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Hervé Andrieu and Jean Dominique Creutin

Abstract

A method of identification of the vertical profile of reflectivity, formulated by the authors in an accompanying paper, is tested through a sensitivity analysis. Two simulated but realistic profiles (with and without brightband effects) are used. The radar features and the statistical parameters involved in this method are allowed to varyaround standard values in order to understand their influence on the results. The main conclusion is that, for a given radar configuration, results of acceptable quality can be obtained with a single adjustment ofthe method for the two types of profiles, which suggests the approach is operationally applicable. To complement this theoretical analysis, actual profiles of reflectivities are studied for two rainfall eventsobserved in the Cevennes region of France. The efficiency of the proposed method is appreciated from a hydrological point of view. A comparison is performed at the basin scale between hourly rainfall intensities, measured with a dense network of rain gauges and radar data. The analysis shows that the introduction of the identification and the correction of the influence of vertical profiles of reflectivity improve the accuracy of rainfall estimates from radar data.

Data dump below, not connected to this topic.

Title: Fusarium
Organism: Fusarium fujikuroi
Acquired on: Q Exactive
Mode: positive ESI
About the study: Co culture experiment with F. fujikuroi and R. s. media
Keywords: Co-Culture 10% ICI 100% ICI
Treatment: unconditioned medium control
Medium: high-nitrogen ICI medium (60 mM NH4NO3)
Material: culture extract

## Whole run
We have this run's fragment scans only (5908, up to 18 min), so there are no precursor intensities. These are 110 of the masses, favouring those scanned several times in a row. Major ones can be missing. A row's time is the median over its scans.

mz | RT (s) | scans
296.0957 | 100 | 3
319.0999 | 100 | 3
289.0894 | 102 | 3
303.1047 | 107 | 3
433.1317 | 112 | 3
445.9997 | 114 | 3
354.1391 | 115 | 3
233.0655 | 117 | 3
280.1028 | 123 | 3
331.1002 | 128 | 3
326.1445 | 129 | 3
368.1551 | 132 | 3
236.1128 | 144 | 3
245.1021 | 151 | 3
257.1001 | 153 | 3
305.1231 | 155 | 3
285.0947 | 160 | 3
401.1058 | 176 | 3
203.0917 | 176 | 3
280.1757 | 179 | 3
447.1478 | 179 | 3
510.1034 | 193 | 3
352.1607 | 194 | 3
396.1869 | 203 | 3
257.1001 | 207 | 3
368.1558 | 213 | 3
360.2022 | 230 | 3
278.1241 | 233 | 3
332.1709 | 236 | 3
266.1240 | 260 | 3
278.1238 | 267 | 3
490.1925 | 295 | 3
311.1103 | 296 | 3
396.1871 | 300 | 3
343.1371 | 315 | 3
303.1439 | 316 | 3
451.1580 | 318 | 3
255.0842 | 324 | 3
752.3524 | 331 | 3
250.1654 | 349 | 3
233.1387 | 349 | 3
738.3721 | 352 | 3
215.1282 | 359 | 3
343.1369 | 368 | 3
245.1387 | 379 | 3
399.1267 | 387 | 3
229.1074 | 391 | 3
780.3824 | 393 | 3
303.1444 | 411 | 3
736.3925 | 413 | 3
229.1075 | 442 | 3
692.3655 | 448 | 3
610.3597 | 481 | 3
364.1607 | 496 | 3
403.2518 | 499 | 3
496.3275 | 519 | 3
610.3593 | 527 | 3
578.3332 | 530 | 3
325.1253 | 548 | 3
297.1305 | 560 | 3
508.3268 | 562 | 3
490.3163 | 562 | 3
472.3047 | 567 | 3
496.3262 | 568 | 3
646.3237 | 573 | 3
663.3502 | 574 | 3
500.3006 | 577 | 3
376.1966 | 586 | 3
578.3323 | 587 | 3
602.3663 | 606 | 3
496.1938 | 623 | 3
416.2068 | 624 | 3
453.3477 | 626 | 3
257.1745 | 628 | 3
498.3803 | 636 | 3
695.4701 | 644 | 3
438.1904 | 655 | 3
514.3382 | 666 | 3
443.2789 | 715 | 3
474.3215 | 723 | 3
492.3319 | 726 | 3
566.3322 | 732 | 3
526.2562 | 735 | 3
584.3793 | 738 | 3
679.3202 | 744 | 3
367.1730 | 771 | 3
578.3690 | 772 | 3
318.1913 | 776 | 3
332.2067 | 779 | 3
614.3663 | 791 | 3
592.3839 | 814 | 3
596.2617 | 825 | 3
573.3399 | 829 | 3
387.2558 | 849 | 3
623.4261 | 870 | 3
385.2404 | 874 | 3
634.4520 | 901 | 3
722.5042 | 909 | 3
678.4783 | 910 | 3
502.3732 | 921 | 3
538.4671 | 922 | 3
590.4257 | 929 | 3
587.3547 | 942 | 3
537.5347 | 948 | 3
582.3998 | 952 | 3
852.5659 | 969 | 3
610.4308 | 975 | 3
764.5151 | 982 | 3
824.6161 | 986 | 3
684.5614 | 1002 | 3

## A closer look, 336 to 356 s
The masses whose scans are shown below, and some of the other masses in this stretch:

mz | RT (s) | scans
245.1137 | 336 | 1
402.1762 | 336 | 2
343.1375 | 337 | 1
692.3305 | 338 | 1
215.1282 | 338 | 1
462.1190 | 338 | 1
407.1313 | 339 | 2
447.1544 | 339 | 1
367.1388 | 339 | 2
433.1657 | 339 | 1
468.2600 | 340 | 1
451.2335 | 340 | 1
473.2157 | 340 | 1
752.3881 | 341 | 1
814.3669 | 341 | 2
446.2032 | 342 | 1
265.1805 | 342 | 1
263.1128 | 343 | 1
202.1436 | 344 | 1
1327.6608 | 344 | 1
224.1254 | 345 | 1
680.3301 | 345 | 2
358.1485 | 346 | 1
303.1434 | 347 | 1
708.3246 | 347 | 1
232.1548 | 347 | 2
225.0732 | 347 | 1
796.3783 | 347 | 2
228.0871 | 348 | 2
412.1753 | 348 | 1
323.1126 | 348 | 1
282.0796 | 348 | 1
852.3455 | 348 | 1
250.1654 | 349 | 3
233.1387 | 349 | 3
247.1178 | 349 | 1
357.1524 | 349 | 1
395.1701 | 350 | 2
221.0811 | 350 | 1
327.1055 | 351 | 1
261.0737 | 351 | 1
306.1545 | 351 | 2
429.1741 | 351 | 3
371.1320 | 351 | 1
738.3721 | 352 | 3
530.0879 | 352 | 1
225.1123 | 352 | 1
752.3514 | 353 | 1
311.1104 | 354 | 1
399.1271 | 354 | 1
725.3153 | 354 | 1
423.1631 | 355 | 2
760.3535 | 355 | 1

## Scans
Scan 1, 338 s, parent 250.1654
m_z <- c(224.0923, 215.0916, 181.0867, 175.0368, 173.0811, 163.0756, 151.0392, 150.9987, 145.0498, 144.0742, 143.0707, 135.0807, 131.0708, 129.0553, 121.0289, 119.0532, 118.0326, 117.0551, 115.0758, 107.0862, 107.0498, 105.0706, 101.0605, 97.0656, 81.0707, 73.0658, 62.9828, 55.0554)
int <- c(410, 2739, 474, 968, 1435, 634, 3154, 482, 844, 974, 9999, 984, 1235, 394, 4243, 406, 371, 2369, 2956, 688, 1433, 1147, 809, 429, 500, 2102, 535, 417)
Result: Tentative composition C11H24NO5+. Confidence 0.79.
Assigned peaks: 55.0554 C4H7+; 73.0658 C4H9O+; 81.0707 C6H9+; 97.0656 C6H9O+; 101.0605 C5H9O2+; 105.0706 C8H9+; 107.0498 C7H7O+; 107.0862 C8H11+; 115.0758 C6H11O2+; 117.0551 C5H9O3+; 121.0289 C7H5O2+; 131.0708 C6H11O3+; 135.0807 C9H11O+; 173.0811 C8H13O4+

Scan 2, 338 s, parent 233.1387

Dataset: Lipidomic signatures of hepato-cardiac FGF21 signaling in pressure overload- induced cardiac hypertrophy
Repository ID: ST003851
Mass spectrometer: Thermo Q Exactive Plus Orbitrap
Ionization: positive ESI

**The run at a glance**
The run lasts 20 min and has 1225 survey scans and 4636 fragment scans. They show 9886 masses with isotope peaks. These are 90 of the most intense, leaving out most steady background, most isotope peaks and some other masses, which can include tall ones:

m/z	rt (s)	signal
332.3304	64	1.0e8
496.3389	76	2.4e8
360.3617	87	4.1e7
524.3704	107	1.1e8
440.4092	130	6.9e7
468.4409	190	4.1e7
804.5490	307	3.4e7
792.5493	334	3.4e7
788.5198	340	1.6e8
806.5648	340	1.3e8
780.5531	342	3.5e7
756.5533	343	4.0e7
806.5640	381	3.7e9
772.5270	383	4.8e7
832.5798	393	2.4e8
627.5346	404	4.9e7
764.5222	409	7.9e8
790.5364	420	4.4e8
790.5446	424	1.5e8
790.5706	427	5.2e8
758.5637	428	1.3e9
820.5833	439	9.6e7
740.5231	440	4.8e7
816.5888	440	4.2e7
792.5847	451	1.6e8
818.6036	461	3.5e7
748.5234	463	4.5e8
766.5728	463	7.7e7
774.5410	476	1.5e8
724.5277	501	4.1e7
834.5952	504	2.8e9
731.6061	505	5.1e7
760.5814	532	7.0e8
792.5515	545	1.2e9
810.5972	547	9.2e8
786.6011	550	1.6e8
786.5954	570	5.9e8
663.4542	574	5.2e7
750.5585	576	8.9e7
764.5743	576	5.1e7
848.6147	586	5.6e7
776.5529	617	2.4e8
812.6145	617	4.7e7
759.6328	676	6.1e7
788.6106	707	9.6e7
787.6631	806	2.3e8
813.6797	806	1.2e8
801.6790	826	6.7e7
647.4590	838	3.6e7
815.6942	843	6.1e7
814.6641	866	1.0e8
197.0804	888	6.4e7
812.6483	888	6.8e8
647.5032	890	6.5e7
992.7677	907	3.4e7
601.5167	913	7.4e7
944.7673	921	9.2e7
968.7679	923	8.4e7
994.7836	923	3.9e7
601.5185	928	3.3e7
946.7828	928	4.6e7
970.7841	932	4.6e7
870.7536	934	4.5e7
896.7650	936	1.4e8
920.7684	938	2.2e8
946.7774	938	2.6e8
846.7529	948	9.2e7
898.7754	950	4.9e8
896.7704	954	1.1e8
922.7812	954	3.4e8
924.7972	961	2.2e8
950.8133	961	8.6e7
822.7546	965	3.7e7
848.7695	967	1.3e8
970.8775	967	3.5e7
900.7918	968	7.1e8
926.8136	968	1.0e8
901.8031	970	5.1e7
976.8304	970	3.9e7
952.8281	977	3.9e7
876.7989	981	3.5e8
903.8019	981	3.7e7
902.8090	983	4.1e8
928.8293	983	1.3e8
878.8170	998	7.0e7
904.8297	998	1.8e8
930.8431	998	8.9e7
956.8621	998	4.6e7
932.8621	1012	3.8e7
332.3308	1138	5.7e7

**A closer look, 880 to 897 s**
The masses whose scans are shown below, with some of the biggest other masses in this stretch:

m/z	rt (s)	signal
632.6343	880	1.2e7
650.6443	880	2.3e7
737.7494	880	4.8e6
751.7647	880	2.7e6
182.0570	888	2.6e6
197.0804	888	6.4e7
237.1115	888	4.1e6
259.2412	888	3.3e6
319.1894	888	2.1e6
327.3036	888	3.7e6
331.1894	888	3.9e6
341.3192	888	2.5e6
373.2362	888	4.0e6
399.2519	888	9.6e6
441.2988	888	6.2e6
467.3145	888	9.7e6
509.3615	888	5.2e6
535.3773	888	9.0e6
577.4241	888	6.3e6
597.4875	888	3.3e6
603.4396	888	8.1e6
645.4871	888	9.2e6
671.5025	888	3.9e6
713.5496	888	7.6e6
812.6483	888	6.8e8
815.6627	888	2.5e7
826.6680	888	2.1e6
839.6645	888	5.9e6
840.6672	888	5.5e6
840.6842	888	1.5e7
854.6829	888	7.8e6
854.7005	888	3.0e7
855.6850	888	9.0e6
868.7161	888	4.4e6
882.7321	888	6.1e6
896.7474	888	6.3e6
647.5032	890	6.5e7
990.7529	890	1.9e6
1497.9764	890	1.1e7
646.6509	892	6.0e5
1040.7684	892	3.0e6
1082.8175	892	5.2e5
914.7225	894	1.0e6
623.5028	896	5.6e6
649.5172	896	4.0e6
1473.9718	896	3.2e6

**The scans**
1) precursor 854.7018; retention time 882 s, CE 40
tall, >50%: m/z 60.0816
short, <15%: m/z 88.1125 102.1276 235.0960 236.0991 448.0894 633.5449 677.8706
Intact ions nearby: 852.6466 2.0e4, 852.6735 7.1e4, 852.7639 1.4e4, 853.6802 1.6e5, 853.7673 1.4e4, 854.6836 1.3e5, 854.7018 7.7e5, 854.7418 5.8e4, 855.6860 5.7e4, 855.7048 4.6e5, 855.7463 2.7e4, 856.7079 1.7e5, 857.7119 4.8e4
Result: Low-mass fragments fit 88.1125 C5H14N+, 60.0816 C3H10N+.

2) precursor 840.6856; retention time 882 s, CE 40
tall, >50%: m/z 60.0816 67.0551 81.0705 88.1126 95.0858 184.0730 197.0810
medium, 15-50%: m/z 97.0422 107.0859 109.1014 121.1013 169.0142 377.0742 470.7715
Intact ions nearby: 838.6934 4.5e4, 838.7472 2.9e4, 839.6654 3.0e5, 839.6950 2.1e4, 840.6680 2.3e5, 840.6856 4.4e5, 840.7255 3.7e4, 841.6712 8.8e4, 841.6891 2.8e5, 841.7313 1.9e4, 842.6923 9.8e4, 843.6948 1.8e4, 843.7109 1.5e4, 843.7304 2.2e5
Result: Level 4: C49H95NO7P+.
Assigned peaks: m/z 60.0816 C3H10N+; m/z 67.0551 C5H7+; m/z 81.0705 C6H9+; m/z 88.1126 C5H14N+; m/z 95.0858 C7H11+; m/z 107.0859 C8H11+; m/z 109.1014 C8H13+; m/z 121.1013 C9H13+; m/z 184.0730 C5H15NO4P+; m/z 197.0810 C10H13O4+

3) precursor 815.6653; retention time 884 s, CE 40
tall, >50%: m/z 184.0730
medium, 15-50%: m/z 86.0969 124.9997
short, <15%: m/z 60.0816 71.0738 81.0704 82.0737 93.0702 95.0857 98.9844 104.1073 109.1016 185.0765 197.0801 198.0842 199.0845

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Hervé Andrieu and Jean Dominique Creutin

Abstract

The vertical variability of reflectivity in the radar beam is one of the main sources of error in estimating rainfall intensity. This vertical variability, which has several origins, is characterized globally by a function called "vertical profile of reflectivity." The impact of this vertical profile of reflectivity on the radar measurement is quantified by incorporating this function in the radar equation. It is then possible to specify the influence of the characteristics of the radar, the distance, and the vertical profile on errors in estimating rain rates at the ground level. A method for determining the vertical profile of reflectivity is then described. This procedure requires the use of radar images from at least two different elevation angles. It is based on the evolution of theratio of reflectivities (reflectivity at high elevation divided by reflectivity at a lower elevation angle) versus distance. The ratio evolution is closely related to the vertical profile of reflectivity and to the conditions of radar operation. An inverse solution method is used to identify the vertical profile of reflectivity corresponding to the observed ratio of reflectivities. The advantages and limitations of the proposed method are discussed.